What is a Bedside Monitor in Intensive Care?
The ICU monitor, which looks like a television or computer screen, displays some of the body’s major functions by continuous waveforms or numbers. Some of the most commonly monitored functions are heart rate and rhythm (ECG), blood pressure, body temperature, breathing rate and oxygen saturation (an indication of the amount of oxygen in the blood).
How Does It Work?
The patient has different types of sensing devices attached to their body, (e.g. ECG dots or oxygen saturation probe ) which are connected to the monitor by wires (called leads). The sensing devices send electronic signals through the leads to the monitor, which then displays the signals. The monitor has alarms, which can signal to the staff if a body function needs attention, however sometimes patient movement alone can cause the alarms to go off. All patients admitted to the ICU are connected to a bedside monitor during their stay. Being attached to the bedside monitor does not hurt the patient.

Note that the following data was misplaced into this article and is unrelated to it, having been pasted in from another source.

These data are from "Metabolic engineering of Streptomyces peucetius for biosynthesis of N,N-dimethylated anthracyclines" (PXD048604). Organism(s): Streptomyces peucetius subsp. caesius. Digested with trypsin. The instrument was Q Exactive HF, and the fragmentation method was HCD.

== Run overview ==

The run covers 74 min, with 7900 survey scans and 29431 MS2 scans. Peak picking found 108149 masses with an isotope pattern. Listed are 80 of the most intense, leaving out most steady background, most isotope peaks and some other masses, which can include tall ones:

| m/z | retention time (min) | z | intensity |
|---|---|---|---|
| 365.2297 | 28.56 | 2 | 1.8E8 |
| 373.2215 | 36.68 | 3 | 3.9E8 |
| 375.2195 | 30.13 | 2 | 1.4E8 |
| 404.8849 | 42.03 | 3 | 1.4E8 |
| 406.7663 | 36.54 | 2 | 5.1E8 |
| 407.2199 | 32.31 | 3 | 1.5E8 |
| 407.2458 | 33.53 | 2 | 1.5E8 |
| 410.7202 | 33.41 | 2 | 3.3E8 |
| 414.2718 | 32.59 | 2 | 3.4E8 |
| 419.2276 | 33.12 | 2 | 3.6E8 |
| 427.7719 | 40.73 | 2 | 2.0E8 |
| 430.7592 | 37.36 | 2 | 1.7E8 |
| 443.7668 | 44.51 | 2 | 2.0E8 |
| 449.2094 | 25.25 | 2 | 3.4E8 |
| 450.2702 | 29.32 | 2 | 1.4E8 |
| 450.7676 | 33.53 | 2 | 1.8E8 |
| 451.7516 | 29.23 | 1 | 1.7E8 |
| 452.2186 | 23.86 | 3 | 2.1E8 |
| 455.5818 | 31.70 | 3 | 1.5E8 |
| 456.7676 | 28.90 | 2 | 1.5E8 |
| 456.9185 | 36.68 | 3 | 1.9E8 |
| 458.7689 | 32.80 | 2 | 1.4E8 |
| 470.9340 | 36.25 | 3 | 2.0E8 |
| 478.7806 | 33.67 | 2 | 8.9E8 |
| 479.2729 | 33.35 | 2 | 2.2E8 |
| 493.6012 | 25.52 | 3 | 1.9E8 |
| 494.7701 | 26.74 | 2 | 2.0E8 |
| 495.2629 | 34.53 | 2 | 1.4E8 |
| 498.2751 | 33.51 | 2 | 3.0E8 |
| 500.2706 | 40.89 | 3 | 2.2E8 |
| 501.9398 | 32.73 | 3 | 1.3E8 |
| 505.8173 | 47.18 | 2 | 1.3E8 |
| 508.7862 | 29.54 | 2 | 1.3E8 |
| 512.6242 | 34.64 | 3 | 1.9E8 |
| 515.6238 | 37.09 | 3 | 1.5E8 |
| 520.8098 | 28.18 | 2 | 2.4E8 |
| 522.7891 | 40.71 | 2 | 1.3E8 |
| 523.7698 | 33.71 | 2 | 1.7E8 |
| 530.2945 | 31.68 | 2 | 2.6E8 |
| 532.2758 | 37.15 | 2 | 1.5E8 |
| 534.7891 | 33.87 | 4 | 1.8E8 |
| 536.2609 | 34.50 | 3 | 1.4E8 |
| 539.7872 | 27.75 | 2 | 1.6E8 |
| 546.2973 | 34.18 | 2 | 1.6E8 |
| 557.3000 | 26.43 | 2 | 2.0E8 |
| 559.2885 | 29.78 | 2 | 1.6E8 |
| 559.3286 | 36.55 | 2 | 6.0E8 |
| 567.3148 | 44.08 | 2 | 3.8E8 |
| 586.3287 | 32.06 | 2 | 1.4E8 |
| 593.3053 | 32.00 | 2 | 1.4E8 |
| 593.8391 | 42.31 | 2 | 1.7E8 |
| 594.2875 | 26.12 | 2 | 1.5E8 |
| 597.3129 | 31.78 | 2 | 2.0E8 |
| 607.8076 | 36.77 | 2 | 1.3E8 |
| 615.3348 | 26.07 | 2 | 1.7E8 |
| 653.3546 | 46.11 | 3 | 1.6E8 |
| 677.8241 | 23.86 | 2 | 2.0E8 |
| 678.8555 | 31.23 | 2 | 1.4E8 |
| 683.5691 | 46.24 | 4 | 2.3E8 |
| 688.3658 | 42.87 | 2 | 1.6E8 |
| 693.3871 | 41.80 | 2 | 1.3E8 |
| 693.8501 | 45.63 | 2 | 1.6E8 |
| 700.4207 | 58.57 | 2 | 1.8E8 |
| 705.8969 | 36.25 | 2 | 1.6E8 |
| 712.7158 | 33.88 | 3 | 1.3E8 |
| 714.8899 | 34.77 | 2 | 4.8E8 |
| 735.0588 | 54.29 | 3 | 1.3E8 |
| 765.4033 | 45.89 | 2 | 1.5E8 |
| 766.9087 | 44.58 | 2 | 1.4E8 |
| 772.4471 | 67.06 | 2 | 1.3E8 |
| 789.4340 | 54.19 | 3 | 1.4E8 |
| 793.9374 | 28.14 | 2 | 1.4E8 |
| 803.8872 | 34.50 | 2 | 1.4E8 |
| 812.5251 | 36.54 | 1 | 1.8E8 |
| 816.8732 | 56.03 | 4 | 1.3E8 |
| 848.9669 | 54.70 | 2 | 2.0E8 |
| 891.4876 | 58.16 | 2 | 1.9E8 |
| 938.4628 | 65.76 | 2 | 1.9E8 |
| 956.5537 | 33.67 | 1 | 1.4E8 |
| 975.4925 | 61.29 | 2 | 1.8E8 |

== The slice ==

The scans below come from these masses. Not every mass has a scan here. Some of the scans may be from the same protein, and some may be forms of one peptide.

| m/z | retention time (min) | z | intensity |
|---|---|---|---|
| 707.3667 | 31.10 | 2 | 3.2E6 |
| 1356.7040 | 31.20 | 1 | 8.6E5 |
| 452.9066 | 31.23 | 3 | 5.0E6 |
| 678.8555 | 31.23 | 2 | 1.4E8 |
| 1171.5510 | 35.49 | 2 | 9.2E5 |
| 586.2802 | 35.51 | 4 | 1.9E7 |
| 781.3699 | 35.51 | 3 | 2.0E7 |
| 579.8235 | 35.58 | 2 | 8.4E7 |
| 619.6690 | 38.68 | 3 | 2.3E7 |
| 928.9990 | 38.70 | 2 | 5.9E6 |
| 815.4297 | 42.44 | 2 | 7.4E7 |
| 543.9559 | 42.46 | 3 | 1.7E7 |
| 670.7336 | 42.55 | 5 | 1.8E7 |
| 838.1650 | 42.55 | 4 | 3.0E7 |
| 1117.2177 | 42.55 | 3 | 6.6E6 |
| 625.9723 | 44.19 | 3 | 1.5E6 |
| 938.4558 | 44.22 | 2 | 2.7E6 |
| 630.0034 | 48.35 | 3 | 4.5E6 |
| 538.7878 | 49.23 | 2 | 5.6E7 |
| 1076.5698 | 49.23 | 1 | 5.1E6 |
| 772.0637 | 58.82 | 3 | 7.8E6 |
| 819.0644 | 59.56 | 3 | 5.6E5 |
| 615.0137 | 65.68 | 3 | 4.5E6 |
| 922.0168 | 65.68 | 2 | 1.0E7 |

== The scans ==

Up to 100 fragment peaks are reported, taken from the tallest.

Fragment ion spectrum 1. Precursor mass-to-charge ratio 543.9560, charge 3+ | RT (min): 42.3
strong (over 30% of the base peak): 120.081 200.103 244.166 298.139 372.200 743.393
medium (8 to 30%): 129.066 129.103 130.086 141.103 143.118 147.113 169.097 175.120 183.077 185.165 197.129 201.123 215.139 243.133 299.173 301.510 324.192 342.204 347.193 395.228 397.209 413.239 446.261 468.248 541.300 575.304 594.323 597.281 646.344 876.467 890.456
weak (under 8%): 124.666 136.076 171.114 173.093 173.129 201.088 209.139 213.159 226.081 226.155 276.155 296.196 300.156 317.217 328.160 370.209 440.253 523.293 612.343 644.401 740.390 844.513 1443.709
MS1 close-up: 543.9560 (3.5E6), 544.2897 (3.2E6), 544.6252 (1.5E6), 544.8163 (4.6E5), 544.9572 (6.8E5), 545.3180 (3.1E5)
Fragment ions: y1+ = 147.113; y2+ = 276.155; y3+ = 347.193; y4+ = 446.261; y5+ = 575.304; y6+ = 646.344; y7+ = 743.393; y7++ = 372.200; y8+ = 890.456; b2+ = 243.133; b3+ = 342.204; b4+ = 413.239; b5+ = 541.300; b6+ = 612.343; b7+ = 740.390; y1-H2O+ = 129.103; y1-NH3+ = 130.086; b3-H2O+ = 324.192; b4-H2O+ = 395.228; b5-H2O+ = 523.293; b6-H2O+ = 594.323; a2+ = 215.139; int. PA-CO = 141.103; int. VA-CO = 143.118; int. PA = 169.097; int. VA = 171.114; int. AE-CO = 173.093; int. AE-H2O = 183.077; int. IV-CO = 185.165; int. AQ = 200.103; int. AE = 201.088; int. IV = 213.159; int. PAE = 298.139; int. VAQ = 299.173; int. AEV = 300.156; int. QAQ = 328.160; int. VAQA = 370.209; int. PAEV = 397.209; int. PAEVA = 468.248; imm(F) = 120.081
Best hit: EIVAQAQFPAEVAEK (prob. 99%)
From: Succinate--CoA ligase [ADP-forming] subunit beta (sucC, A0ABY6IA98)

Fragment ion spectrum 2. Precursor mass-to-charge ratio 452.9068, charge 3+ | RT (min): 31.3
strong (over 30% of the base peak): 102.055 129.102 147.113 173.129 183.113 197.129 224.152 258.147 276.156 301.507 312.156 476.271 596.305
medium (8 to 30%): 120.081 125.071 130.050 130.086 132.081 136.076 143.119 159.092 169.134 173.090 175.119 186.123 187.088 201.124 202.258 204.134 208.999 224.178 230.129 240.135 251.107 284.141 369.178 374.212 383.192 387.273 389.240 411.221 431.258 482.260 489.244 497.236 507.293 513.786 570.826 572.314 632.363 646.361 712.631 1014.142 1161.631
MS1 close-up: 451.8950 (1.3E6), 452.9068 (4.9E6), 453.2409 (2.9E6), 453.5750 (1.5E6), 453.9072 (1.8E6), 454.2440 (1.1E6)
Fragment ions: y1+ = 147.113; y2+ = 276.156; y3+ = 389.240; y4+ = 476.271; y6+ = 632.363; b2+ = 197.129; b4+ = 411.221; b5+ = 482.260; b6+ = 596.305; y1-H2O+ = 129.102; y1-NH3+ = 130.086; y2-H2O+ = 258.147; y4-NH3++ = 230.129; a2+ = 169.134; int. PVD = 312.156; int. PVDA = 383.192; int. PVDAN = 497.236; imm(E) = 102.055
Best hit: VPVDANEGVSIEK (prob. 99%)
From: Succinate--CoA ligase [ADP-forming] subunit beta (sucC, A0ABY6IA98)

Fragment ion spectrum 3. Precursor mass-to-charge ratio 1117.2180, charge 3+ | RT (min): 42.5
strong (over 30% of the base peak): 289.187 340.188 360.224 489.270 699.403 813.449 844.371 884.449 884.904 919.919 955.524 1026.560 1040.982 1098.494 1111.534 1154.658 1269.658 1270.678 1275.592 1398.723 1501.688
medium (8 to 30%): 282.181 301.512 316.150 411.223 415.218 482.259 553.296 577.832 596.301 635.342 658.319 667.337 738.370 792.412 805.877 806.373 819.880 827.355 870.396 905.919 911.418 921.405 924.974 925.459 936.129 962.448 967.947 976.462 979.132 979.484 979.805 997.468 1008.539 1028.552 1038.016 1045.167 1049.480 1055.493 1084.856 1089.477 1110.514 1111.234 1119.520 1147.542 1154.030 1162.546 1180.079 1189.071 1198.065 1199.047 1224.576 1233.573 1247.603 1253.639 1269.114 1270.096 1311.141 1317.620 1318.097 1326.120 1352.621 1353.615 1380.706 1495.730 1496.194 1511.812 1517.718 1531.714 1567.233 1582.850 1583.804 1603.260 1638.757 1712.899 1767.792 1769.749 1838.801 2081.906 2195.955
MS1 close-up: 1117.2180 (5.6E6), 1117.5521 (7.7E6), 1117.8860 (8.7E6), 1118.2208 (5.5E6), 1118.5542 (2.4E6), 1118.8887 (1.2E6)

Of course, if you have any questions or concerns, please discuss them with the ICU nurses and doctors.
All Intensive Care interventions and procedures carry a degree of potential risk even when performed by skilled and experienced staff. Please discuss these issues with the medical and nursing staff who are caring for your loved one.
The information contained on this page is general in nature and therefore cannot reflect individual Patient variation. It is meant as a back up to specific information which will be discussed with you by the Doctors and Nurses caring for your loved one. INTENSIVE CARE HOTLINE attests to the accuracy of the information contained here BUT takes no responsibility for how it may apply to an individual Patient. Please refer to the full disclaimer.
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